Writing is tough. Life is tougher. When we choose a path outside of the norm there are pitfalls. When we choose a life of safety and conformity there are also pitfalls.
As a writer, artist or ballplayer we always wonder if we are ever going to make it. When? To what extent? How much will I have to sacrifice and endure? How much will I make? Are there any guarantees?
If we stay within a job that someone else provides then we may have the safety we desire and possibly money, but we may not have fulfillment. It may not be in-line with our higher selves, or how we see our futures. And most likely we have some jack-hole boss pulling our strings and giving us fits.
Safety does not help us find the answers we seek. It only provides safety. That is its design. Yet with safety we most likely won’t be on food stamps, but with a book that hasn’t sold and no job, we might.
Either way we give up something and find something in exchange. It has always bothered me being at jobs that were simply a means to an end. They had no real value to me, though there can be something to learn, if not about the product, then at least about myself.
I have often envisioned looking back from old age seeing a successful writer with many worldly experiences under my belt, satisfied and ready to “move on”.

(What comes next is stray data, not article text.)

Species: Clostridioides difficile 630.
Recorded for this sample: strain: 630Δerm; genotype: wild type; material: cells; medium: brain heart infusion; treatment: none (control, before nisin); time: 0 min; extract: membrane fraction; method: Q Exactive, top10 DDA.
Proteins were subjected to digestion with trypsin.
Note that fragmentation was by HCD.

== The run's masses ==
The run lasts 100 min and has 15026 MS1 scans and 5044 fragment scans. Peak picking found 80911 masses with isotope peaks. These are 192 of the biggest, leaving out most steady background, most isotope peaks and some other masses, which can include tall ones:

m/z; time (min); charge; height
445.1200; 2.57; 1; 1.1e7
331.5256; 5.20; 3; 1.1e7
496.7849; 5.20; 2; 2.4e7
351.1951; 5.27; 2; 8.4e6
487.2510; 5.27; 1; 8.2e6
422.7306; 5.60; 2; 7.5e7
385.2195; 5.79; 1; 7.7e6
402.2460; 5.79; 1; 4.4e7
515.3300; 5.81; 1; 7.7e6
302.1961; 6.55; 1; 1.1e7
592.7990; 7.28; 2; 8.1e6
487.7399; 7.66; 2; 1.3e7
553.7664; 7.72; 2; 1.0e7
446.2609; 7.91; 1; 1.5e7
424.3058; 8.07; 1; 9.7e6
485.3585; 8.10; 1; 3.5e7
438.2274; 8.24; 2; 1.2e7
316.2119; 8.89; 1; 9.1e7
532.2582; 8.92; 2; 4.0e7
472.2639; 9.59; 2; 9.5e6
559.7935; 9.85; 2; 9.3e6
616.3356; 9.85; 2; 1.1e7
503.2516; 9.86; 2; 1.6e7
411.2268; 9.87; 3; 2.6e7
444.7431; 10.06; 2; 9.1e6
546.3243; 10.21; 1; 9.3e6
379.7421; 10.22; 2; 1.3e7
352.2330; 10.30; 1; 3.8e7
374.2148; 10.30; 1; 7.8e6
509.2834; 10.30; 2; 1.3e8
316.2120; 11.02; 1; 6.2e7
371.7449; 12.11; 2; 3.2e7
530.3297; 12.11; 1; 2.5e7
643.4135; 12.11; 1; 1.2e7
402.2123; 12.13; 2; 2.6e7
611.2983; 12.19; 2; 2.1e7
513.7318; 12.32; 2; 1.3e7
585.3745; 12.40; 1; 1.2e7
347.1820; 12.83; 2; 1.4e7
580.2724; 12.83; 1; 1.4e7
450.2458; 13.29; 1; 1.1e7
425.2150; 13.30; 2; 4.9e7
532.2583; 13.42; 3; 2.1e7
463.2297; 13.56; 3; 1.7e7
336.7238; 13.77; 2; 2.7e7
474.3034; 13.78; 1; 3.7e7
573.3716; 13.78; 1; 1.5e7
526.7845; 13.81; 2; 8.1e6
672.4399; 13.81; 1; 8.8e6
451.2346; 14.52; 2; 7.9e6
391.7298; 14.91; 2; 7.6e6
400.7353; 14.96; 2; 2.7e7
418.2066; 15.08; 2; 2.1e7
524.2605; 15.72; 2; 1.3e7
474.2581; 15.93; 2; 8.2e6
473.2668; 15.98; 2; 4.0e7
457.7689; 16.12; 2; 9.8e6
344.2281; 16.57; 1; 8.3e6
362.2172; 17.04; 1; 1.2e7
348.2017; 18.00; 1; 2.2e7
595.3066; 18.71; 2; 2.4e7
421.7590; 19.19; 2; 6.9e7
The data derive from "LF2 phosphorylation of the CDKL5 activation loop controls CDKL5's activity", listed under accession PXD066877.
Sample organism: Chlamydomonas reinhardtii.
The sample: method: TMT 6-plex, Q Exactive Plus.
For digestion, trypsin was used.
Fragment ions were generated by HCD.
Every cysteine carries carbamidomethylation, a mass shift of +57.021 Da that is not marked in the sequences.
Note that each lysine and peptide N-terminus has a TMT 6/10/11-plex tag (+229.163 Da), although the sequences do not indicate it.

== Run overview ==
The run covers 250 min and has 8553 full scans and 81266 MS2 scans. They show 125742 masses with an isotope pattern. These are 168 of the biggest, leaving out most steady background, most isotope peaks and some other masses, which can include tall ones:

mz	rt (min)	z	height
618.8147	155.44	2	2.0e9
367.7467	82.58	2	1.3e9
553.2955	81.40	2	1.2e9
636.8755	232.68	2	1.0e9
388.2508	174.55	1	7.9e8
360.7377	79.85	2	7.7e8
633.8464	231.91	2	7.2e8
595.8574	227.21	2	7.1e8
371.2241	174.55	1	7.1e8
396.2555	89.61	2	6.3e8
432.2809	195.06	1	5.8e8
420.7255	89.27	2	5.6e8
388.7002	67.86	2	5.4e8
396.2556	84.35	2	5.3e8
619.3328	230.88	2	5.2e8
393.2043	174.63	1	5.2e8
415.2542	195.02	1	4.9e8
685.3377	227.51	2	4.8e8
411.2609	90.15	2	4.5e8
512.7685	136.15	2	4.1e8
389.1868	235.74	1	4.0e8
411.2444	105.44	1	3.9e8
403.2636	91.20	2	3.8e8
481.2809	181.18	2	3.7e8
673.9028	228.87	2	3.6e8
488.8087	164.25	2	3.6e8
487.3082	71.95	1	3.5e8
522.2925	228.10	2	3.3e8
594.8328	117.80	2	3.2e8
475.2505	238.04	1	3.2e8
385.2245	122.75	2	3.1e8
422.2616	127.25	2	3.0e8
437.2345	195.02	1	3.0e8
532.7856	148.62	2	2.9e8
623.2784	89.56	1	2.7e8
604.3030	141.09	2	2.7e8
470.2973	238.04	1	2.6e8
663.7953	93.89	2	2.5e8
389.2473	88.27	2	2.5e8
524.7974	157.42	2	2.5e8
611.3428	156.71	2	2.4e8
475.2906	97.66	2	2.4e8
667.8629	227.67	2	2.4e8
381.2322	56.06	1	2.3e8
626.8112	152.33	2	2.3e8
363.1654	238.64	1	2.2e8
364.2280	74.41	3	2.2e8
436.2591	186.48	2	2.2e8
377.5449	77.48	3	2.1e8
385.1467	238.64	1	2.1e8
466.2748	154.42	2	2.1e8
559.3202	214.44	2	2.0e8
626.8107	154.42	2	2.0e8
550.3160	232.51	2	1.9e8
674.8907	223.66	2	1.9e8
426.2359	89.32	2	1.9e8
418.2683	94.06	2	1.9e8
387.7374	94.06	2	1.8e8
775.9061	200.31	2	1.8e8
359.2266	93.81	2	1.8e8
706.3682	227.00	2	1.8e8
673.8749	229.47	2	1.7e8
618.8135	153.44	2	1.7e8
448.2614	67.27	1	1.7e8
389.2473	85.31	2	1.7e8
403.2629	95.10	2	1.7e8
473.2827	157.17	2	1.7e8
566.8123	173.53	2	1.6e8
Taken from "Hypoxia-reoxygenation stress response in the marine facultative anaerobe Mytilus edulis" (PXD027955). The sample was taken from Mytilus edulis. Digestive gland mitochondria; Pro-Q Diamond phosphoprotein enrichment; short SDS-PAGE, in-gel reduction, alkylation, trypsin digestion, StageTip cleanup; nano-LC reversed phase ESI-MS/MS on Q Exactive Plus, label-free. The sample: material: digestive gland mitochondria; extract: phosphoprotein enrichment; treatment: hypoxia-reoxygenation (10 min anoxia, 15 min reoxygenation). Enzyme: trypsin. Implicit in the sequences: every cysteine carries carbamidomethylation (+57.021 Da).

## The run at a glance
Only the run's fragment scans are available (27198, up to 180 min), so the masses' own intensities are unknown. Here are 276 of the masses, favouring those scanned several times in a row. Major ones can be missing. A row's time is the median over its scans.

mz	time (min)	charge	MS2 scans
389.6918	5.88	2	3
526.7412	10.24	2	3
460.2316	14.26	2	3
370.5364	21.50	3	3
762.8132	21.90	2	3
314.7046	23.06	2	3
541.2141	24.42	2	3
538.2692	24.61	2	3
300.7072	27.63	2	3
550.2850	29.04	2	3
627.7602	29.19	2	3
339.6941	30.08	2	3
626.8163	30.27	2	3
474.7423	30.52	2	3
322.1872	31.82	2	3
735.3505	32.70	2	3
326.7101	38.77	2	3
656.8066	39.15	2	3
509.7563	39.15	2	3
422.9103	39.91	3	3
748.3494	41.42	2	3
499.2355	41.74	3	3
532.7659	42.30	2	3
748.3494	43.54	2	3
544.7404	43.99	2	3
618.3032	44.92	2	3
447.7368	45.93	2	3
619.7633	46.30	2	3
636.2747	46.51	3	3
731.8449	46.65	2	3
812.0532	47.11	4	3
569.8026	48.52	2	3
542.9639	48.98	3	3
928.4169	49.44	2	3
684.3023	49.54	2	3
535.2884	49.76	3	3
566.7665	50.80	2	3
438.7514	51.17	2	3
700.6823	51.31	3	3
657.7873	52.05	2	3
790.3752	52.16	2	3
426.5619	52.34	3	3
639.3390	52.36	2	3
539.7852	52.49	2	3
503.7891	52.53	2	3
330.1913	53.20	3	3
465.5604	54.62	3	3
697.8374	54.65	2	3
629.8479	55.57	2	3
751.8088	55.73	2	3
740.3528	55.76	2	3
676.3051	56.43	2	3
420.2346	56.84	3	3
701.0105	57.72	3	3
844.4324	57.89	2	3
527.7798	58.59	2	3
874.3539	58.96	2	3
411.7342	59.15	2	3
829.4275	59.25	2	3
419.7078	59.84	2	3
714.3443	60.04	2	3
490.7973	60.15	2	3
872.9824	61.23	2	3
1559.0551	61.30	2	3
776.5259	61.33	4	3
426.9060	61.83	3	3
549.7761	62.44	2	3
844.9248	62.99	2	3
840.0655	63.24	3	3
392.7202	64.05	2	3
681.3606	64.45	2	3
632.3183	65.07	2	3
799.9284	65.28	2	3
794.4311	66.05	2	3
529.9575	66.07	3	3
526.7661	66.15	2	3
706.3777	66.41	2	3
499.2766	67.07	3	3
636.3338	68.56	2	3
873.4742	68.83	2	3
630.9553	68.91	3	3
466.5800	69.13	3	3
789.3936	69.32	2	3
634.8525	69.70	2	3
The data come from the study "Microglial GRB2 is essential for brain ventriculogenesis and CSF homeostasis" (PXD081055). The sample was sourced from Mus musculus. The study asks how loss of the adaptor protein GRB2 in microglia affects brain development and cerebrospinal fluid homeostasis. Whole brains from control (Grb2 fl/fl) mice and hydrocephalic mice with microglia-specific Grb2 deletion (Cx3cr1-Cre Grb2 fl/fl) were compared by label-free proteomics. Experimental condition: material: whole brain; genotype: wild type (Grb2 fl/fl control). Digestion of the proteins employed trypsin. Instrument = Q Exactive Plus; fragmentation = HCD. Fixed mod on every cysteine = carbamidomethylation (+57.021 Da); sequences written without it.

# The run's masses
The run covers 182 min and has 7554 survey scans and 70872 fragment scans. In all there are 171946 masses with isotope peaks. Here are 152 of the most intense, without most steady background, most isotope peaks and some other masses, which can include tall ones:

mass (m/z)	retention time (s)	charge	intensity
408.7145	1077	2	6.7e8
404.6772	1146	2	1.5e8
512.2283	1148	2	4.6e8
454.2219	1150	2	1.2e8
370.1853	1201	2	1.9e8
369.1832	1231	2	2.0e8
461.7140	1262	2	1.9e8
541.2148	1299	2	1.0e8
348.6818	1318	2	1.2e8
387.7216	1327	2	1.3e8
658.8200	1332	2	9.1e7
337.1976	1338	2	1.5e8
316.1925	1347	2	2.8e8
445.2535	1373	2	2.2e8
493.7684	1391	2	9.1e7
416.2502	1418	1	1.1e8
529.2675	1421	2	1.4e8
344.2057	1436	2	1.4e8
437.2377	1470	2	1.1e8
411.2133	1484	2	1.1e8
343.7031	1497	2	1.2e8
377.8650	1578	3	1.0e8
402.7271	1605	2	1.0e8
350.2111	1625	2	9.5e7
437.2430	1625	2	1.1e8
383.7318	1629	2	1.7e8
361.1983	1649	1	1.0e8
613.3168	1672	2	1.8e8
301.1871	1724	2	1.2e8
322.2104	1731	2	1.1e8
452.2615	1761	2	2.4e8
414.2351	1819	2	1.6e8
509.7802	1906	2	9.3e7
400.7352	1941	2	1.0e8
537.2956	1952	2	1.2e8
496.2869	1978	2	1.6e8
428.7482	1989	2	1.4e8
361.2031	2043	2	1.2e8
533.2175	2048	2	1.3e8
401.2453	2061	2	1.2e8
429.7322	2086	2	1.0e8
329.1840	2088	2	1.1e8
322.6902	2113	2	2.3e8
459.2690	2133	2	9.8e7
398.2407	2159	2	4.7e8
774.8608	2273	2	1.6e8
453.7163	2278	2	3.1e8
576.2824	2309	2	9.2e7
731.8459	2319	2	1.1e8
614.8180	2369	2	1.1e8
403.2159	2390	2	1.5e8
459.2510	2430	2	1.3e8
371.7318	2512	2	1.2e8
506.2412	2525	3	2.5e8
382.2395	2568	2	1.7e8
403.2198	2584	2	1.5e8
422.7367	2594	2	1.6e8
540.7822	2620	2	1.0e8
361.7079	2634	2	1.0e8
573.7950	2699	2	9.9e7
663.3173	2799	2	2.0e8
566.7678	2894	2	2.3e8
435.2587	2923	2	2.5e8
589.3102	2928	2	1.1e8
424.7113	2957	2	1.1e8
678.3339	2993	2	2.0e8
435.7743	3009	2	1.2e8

However of late I have been concerned that the future is only a lie that hooks us with hope- that everything is going to be great, so we don’t drink ourselves to death or put a bullet in our heads.
There have been bad days that I have needed to lay on my bed and not answer the ringing phone, because I didn’t have the strength to talk to anyone. Those days the world and its demands could piss off.
People often say to go for your dreams, but they don’t mention how much suffering and absurdity, struggle and hardship we must endure along the way pushing us to the breaking point, testing our meddle.
On the way, you may be on welfare or borrowing from friends or family and feeling pathetic because it doesn’t just happen when you “go for it.” In fact, the skies don’t open and the doves are not released (though they should be) and balloons do not float into the sky upon the laughter of children.
Believe it or not, the decision to leave a shitty job is the easy part, even though it seems the hardest. And it is…at the time. But the process of learning and crafting, of finding one’s voice, and editing, re-writing and having others read it: then find an agent or publisher or learn about self-publishing or whatever it takes to sell the damn book is the next part of the journey.
Another treat is dealing with criticism and judgment along the way. Not just the judgment of our writing, but the judgment of our lives!!! In ways, by taking this “risky” move we are asking people, friends and family, pleading with them even, to judge us, because we are outside the norm. People often like underdogs but not necessarily what goes against the grain of their chosen paths, or outside of their comfort zones.